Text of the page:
Pakistan in need of huge humanitarian assistance

The people need food, drinking water, medical care and temporary emergency shelter if the death toll from the floods must fall.

By Syedah Iram Zaidi

BEIJING— (September 27—M4Relay)—Present estimates indicate that over two thousand people have died and over a million homes have been destroyed since the floods began. It is estimated that more than 21 million people are injured or homeless as a result of the floods, exceeding the combined total of individuals affected by the 2004 Indian Ocean tsunami, the 2005 Kashmir earthquake and the 2010 Haiti earthquake. At one point, approximately one-fifth of Pakistan’s total land area was underwater due to the flooding.

More than 100,000 children left homeless by Pakistan’s floods are in danger of dying because they simply do not have enough to eat. Children already weak from living on too little food in poor rural areas before the floods are fighting to stay alive, as diarrhea, respiratory diseases and malaria attack their emaciated bodies.

Pakistan’s flood crisis has damaged more than 10,000 schools, affecting several million pupils and requiring massive investment in a nation struggling with literacy. Some 100,000 more people have been displaced after a lake burst in southern Pakistan where massive floods have already affected millions of people.

Many Pakistani newspapers reports suspect India over worst flood situation in Pakistan. India gave warning that they can send some extra water to the Sutlej River in Pakistan which spread a big panic in many areas in Pakistan. Still, there are some predictions that Pakistan is in danger of water from India.

As well as the more 1,000 deaths in Pakistan, at least 60 people have died across the border in Afghanistan, where floods have affected four provinces. There have been complaints that emergency shelters have been inadequate or even non-existent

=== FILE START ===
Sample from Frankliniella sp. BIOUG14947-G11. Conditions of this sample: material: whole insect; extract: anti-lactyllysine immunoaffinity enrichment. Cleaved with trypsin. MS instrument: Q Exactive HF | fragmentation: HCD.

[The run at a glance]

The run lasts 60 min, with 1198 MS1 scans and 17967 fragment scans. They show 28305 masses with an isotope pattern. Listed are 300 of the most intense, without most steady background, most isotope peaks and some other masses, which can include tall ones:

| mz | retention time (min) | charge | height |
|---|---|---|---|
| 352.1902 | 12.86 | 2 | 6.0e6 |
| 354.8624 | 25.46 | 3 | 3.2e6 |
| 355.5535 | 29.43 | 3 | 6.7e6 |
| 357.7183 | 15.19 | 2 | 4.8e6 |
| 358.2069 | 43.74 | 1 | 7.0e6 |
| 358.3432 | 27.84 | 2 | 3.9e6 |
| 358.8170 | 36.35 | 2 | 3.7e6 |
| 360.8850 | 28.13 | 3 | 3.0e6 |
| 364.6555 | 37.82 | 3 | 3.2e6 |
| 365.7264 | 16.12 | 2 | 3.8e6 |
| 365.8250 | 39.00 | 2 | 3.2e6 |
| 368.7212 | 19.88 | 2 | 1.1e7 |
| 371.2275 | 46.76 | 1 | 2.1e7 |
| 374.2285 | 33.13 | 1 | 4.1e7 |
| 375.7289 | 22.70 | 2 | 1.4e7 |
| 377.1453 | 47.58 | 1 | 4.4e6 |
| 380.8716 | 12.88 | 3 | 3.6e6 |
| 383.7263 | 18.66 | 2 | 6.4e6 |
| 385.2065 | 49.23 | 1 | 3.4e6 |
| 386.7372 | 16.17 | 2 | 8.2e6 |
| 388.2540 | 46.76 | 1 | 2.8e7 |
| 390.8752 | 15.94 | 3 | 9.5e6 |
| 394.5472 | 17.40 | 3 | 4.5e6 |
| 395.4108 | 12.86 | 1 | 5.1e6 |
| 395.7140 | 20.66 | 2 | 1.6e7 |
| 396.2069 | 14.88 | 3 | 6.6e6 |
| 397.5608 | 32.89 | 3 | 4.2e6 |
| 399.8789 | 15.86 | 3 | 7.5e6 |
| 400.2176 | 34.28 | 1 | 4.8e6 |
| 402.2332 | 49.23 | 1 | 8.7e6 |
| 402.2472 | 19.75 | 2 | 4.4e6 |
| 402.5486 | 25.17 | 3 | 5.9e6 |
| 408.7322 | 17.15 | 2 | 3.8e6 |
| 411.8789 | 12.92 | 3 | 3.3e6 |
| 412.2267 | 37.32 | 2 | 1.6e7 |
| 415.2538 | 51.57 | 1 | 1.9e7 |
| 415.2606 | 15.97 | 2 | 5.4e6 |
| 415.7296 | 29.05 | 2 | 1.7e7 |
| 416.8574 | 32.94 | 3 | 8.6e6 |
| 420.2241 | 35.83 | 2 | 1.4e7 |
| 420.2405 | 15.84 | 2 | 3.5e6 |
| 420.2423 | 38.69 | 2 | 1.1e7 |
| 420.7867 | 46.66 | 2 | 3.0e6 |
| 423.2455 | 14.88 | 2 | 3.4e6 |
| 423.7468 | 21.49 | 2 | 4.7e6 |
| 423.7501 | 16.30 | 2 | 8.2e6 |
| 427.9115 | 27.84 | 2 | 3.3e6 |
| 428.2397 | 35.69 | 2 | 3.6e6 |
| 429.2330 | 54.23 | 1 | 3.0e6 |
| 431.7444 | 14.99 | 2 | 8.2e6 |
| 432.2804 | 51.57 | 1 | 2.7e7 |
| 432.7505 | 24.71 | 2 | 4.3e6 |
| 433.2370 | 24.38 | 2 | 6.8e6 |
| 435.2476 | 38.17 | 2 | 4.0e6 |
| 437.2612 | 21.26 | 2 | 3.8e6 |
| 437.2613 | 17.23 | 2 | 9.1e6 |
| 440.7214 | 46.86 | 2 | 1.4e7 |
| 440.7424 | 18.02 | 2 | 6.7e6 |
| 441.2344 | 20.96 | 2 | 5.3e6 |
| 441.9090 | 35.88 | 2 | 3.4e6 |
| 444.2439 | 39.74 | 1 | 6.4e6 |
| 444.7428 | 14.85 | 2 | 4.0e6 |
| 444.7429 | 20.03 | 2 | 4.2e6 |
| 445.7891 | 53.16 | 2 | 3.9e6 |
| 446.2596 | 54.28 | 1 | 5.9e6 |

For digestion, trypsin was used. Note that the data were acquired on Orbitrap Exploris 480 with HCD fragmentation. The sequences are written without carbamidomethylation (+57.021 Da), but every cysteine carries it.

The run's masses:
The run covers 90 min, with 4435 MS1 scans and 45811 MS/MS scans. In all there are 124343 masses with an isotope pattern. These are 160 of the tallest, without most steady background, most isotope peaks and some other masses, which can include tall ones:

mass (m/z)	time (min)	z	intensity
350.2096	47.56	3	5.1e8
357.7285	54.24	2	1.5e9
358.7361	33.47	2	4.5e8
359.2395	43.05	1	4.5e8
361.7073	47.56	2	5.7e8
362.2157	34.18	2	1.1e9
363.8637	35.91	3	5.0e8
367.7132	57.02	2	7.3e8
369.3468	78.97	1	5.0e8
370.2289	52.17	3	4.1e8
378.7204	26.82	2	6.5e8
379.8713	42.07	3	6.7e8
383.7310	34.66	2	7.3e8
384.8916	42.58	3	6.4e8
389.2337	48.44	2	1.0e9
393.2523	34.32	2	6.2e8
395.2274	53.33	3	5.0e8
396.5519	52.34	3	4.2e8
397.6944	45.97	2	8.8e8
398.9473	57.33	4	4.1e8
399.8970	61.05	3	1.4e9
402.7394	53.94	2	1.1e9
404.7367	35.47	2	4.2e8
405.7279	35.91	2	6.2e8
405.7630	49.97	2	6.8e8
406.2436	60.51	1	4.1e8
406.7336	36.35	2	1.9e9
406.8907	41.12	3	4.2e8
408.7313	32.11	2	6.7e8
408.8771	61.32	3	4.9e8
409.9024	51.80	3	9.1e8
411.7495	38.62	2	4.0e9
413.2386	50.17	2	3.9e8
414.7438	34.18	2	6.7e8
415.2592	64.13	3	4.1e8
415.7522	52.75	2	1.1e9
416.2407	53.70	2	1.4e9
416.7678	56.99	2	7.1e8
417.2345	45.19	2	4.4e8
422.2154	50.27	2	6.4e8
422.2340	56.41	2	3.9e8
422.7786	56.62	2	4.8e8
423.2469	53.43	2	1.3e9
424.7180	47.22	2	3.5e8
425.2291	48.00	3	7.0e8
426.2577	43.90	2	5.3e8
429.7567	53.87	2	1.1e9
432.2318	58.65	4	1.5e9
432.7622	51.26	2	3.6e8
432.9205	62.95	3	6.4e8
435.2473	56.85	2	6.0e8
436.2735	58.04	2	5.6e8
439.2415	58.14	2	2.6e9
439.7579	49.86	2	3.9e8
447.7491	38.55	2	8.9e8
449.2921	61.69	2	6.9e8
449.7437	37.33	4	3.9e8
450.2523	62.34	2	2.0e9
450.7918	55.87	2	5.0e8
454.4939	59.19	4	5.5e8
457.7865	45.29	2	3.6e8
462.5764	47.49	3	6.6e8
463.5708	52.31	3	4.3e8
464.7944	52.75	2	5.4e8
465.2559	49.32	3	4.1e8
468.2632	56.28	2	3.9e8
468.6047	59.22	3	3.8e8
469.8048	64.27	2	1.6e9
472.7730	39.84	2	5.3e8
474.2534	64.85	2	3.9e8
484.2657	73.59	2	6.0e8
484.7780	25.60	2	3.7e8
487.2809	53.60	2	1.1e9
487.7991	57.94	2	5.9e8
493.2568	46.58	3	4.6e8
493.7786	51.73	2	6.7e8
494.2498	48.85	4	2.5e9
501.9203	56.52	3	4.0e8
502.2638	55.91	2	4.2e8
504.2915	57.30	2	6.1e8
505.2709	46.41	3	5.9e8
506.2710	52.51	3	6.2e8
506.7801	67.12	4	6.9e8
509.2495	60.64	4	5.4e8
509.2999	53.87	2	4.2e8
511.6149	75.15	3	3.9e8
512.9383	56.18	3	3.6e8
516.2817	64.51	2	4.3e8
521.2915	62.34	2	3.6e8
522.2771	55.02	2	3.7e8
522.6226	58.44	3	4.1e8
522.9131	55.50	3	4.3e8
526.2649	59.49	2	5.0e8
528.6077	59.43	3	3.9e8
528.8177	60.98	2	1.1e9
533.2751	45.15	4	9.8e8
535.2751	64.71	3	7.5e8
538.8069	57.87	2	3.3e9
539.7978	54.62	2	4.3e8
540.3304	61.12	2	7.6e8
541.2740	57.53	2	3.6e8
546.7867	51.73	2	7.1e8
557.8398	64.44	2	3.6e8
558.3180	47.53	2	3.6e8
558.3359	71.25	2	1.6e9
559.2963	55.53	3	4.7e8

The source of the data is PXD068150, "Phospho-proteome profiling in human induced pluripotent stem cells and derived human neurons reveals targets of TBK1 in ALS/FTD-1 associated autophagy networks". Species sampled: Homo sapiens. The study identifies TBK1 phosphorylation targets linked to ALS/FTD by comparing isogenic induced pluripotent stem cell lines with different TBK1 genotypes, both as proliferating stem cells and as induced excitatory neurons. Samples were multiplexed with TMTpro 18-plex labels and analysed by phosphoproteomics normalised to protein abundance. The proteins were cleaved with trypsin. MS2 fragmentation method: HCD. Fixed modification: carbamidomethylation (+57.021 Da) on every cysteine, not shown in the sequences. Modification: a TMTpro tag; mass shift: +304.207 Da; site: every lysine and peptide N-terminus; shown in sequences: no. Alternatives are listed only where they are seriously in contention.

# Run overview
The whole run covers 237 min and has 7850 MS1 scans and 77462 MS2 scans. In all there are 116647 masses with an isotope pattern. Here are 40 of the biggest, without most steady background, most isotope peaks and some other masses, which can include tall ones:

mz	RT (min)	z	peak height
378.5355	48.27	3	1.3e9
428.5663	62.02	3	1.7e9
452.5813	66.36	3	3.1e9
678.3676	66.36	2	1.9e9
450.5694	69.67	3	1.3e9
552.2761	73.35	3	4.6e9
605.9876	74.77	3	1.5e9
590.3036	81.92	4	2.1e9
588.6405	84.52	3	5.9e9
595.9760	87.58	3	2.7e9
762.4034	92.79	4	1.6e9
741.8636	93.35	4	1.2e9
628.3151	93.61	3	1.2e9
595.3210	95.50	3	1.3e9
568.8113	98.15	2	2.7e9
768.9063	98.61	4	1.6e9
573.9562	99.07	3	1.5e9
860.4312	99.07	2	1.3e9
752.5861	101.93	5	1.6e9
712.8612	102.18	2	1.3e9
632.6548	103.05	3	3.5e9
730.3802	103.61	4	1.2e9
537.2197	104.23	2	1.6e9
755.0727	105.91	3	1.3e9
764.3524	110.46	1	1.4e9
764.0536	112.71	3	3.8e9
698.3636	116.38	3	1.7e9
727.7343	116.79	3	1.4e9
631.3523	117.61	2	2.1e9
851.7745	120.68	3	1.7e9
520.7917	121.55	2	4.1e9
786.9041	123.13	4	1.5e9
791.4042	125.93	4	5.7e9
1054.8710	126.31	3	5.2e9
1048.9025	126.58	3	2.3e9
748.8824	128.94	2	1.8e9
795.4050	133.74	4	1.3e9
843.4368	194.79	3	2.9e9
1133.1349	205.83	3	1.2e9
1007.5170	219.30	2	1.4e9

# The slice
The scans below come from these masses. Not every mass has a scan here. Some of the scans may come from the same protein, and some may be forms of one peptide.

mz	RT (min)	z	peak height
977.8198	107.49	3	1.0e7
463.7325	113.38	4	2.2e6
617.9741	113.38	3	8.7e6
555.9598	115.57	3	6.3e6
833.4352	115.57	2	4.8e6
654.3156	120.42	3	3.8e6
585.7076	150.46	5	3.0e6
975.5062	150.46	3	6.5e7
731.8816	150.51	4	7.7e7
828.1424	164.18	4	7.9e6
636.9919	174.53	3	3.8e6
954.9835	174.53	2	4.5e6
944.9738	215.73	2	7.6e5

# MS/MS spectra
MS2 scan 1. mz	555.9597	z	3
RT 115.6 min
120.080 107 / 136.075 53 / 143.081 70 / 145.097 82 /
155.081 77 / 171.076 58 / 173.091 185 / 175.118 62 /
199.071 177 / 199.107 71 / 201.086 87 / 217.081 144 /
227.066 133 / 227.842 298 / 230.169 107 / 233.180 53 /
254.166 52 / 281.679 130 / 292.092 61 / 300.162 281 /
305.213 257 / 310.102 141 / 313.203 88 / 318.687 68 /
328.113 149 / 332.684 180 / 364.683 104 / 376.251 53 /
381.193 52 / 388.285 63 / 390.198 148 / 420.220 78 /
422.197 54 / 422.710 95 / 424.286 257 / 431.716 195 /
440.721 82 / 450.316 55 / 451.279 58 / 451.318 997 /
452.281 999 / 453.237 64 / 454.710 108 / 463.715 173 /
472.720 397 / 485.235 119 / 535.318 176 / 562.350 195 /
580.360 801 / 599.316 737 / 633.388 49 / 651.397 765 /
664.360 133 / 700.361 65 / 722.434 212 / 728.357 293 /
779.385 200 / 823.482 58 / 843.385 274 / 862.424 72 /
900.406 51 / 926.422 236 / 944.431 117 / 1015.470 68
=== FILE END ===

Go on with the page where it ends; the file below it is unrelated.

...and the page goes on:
The biggest challenge for the emergency services is access, as so many areas had their transport and communication links destroyed and are now isolated.

People of Pakistan, fear that once access to affected areas improves, the full picture will show that the situation is much worse than is so far known.

Floodwaters receded in some areas as weather conditions improved, but more rain is now forecast.

Part of the main north-south motorway into the region was re-opened recently, before reportedly closing again. The brief opening allowed some aid supplies into the flooded area while also permitting people to flee.

The rain may have stopped but huge swathes of north-west Pakistan remain submerged, with many of those affected still stranded and waiting for help.

According to Pakistani media reports survivors of the worst-affected areas were desperate for drinking water. All the wells which are providing water for them are full of mud. Among the children the diarrhoea has started already and cholera is wide spread.

There is a desperate need for temporary shelter, clean drinking water and toilets to avert a public health catastrophe.

The floods began in July 2010 following heavy monsoon rains in the Khyber Pakhtunkhwa, Sindh, Punjab and Balochistan regions of Pakistan.

The international communities should intensify efforts at taking food, medical care, and improving the general accommodation and living conditions in Pakistan.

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